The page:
Last week I wrote about how you can use the Discrete Attributes Map to ensure that group values with specific names are represented in the graph with specific colors or other visual attributes such as marker symbol or line pattern.
This attributes map also supports a special keyword "OTHER" which can be used to set the visual attributes for all other values that may be encountered in the data. This is a very useful feature that can be used to highlight just the groups of interest in a large crowd.
In this example below, I have simulated a set of data for a large number of molecules, called "Drug-1" to 'Drug-100", along with three popular fictitious drug names "Astrin", "Typenol" and "Mostrin". We want to see the response for these three, in relation to all the others. We don't care about the names of the other molecules. Here is the graph.
In this graph we have used GTL to define a discretre attributes map to assign specific visual characteristics to the three named drugs. We have also defined a value OTHER that is used for all other names.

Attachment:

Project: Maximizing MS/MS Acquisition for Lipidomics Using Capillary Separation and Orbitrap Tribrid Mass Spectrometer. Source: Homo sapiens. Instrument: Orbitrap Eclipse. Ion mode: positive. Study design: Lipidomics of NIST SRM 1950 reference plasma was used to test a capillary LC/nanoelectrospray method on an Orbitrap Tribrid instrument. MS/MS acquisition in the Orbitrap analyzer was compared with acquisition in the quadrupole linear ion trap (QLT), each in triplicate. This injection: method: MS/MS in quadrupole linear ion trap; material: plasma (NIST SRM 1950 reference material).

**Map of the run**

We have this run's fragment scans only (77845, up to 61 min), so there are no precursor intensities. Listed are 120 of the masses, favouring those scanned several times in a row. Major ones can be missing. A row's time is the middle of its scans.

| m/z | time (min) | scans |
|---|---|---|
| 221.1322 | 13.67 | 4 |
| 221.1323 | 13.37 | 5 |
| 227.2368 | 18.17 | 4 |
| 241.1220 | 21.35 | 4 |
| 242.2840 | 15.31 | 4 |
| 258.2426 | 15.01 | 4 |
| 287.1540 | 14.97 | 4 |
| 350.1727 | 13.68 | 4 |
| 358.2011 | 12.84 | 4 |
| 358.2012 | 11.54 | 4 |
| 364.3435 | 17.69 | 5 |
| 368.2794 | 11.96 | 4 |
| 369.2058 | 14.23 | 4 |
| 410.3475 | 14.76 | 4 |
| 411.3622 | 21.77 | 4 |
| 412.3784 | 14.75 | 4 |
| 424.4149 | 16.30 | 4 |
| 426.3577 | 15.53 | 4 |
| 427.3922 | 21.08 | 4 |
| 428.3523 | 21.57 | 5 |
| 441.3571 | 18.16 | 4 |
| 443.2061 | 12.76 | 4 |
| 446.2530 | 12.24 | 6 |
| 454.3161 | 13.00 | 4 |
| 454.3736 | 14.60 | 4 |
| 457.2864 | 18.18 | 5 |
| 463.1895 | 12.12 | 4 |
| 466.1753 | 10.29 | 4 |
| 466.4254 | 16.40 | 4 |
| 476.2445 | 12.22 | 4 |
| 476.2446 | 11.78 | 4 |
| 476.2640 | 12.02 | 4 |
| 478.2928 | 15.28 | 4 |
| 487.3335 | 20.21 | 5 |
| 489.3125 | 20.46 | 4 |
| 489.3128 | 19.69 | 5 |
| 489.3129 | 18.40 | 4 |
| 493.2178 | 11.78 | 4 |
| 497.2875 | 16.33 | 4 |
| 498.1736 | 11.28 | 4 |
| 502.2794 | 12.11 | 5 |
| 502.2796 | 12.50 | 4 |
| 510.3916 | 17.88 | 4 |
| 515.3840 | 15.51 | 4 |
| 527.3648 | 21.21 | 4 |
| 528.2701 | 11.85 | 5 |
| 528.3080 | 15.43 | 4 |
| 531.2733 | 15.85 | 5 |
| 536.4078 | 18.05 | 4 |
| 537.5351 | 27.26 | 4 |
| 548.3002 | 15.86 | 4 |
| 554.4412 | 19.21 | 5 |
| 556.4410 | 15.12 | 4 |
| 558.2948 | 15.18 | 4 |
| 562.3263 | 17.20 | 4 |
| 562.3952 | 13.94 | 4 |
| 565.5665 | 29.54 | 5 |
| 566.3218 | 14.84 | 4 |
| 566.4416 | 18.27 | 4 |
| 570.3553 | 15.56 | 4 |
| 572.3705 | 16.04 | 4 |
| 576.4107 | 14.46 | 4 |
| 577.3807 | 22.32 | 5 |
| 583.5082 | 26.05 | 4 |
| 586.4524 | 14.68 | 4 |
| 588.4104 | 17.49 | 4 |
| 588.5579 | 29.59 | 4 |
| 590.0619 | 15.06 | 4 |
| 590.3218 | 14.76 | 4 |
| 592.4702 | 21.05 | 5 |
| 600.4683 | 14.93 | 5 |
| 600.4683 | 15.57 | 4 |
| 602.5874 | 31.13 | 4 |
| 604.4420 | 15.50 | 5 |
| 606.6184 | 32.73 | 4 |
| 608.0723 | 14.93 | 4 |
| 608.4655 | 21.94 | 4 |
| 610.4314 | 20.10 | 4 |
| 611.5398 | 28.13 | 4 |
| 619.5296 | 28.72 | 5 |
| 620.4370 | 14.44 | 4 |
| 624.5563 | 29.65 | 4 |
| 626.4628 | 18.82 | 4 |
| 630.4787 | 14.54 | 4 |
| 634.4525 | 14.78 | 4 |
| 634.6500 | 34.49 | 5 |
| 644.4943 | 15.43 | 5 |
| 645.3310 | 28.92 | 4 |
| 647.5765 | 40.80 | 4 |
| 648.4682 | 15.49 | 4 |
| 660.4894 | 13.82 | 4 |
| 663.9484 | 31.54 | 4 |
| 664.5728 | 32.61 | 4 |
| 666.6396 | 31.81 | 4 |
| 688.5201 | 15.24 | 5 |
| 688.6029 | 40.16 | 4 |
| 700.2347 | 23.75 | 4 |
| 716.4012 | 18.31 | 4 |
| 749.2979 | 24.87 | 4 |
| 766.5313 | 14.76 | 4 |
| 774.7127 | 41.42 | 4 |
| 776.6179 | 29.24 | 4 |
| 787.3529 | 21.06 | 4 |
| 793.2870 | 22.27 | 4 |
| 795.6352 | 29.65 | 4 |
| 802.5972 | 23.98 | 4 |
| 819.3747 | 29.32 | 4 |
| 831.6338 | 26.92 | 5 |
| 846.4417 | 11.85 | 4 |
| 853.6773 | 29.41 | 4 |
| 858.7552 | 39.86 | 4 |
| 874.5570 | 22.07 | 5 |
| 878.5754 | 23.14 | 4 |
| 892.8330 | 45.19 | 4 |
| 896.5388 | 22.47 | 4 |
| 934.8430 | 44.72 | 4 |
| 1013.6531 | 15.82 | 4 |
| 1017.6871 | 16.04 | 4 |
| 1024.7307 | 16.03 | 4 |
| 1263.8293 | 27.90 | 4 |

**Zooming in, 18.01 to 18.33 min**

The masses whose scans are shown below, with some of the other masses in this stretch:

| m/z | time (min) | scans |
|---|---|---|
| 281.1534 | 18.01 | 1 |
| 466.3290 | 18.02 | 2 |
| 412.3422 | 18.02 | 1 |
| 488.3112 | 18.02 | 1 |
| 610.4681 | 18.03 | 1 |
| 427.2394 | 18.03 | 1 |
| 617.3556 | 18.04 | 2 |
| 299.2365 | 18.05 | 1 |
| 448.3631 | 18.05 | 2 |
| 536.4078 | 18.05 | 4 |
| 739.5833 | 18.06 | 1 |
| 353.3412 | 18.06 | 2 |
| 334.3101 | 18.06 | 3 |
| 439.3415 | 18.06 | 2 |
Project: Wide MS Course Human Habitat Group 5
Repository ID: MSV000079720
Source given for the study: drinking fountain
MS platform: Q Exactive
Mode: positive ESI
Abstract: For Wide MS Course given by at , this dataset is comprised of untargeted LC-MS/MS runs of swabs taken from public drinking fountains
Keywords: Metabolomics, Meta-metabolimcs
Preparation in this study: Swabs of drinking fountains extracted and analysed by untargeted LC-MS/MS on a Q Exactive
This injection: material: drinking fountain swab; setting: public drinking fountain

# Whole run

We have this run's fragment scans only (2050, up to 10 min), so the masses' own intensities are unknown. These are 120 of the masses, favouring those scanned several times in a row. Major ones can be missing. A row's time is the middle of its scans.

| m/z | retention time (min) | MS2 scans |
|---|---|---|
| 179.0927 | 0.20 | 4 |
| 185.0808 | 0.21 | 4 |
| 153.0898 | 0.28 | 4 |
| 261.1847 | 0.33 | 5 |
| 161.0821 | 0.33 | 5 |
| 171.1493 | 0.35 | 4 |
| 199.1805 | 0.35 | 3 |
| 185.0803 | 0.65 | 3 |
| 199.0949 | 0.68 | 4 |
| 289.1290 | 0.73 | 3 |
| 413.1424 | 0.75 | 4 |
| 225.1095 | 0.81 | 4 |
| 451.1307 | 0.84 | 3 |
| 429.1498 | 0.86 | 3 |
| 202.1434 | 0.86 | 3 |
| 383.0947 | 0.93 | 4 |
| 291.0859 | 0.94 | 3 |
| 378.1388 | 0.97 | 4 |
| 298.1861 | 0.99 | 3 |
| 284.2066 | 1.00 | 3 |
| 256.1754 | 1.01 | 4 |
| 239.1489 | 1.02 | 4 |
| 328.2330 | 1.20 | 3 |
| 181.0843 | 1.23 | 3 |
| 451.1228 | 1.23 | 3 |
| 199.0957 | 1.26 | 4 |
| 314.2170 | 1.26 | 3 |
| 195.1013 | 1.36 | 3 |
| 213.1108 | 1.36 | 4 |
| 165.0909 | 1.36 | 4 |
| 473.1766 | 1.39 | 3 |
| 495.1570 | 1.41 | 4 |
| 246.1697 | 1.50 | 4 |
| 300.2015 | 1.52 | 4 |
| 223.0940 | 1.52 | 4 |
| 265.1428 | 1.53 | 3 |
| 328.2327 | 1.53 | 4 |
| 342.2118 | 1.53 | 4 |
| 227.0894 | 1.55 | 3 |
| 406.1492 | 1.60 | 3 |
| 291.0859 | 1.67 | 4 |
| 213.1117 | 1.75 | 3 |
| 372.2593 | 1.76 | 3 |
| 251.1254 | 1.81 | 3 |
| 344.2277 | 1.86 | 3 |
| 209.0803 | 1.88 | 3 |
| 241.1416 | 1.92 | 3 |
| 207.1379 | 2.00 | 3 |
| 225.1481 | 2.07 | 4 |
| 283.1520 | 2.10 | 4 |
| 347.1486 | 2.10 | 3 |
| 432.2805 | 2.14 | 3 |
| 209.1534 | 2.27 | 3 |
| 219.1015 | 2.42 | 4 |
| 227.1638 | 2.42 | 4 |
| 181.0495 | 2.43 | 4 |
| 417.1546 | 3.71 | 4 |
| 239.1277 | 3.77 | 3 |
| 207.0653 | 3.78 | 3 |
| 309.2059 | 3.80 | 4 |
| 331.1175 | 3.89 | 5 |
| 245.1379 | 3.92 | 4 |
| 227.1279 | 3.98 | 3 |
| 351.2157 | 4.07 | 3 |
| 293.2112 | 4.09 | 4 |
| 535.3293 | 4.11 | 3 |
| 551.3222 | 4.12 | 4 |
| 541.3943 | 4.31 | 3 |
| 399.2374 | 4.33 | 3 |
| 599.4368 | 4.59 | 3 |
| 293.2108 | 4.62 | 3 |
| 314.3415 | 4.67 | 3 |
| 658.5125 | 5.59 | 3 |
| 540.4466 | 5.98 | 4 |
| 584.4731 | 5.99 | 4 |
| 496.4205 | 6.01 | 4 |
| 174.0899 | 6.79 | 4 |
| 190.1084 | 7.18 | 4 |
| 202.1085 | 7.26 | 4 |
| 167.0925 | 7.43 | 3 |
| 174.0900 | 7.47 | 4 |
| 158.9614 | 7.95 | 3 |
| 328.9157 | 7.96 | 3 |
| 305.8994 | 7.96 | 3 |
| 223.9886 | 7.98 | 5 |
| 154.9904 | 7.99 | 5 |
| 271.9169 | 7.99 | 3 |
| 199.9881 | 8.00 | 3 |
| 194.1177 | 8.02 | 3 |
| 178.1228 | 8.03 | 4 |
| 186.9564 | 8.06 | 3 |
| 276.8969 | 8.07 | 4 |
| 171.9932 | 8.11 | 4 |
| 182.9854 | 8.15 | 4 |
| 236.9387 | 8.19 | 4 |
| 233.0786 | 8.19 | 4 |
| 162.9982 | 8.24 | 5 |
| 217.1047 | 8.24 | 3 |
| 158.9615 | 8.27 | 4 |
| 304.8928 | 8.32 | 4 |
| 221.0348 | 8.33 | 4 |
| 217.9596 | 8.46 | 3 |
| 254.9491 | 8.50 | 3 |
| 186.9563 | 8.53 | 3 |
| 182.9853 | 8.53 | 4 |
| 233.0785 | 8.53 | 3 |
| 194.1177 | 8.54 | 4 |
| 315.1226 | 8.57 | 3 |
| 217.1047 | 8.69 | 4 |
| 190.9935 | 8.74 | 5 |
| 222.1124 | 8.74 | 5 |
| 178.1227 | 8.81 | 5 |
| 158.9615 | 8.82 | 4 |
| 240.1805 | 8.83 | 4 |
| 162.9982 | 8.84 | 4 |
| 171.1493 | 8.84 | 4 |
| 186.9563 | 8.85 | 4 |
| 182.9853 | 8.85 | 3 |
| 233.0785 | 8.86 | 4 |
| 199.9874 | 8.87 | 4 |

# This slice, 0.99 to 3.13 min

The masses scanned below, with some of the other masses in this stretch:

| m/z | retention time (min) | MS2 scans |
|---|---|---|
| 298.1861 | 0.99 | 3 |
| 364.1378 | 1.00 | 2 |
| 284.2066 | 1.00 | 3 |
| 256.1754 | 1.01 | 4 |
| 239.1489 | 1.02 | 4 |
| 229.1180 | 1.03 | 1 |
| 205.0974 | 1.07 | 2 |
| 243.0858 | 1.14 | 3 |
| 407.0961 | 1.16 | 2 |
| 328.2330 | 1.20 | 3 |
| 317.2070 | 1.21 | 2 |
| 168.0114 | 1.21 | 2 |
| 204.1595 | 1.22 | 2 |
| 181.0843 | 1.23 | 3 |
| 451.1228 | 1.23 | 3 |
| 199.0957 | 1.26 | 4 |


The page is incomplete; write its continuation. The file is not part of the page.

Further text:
GTL Code Fragment:
discreteattrmap name='AttrMap'; value 'Astrin' / lineattrs=(color=blue pattern=solid); value 'Typenol' / lineattrs=(color=red pattern=solid); value 'Mosarin' / lineattrs=(color=green pattern=solid); value OTHER / lineattrs=(color=cxe7e7e7 pattern=solid); enddiscreteattrmap;
We have also populated the discrete legend directly from the discrete attributes map, so all defined values are displayed.
This exercise also exposed a few holes to us, which we will address in future releases. Note, the legend has 1 pixel lines for the curves, even thought each series has higher line thickness. This is because the values come from the attributes map, not from the series plot. We'll have to address that (somehow). Also, it would be nice if the VALUE statement accepted transparency. Then, the OTHER curves can be made transparent, while the curves of interest can be kept fully opaque, thus avoiding the need to draw them last (see tip below).
Since the key is based on color, one way around is to use a fill color legend instead of a line color legend. We can add FILLATTRS bundle to each VALUE statement, then use a DISCRETELEGEND with TYPE=FILL, as shown in the graph below.
Tip: You can do this trick when using the attributes map in the legend. You cannot do this if the legend refers to the series plot.
Tip: Be sure that the values of interest are drawn last, so the curves are rendered on top of the grey cloud.
Full SAS 9.3 GTL Code: DiscreteAttrMap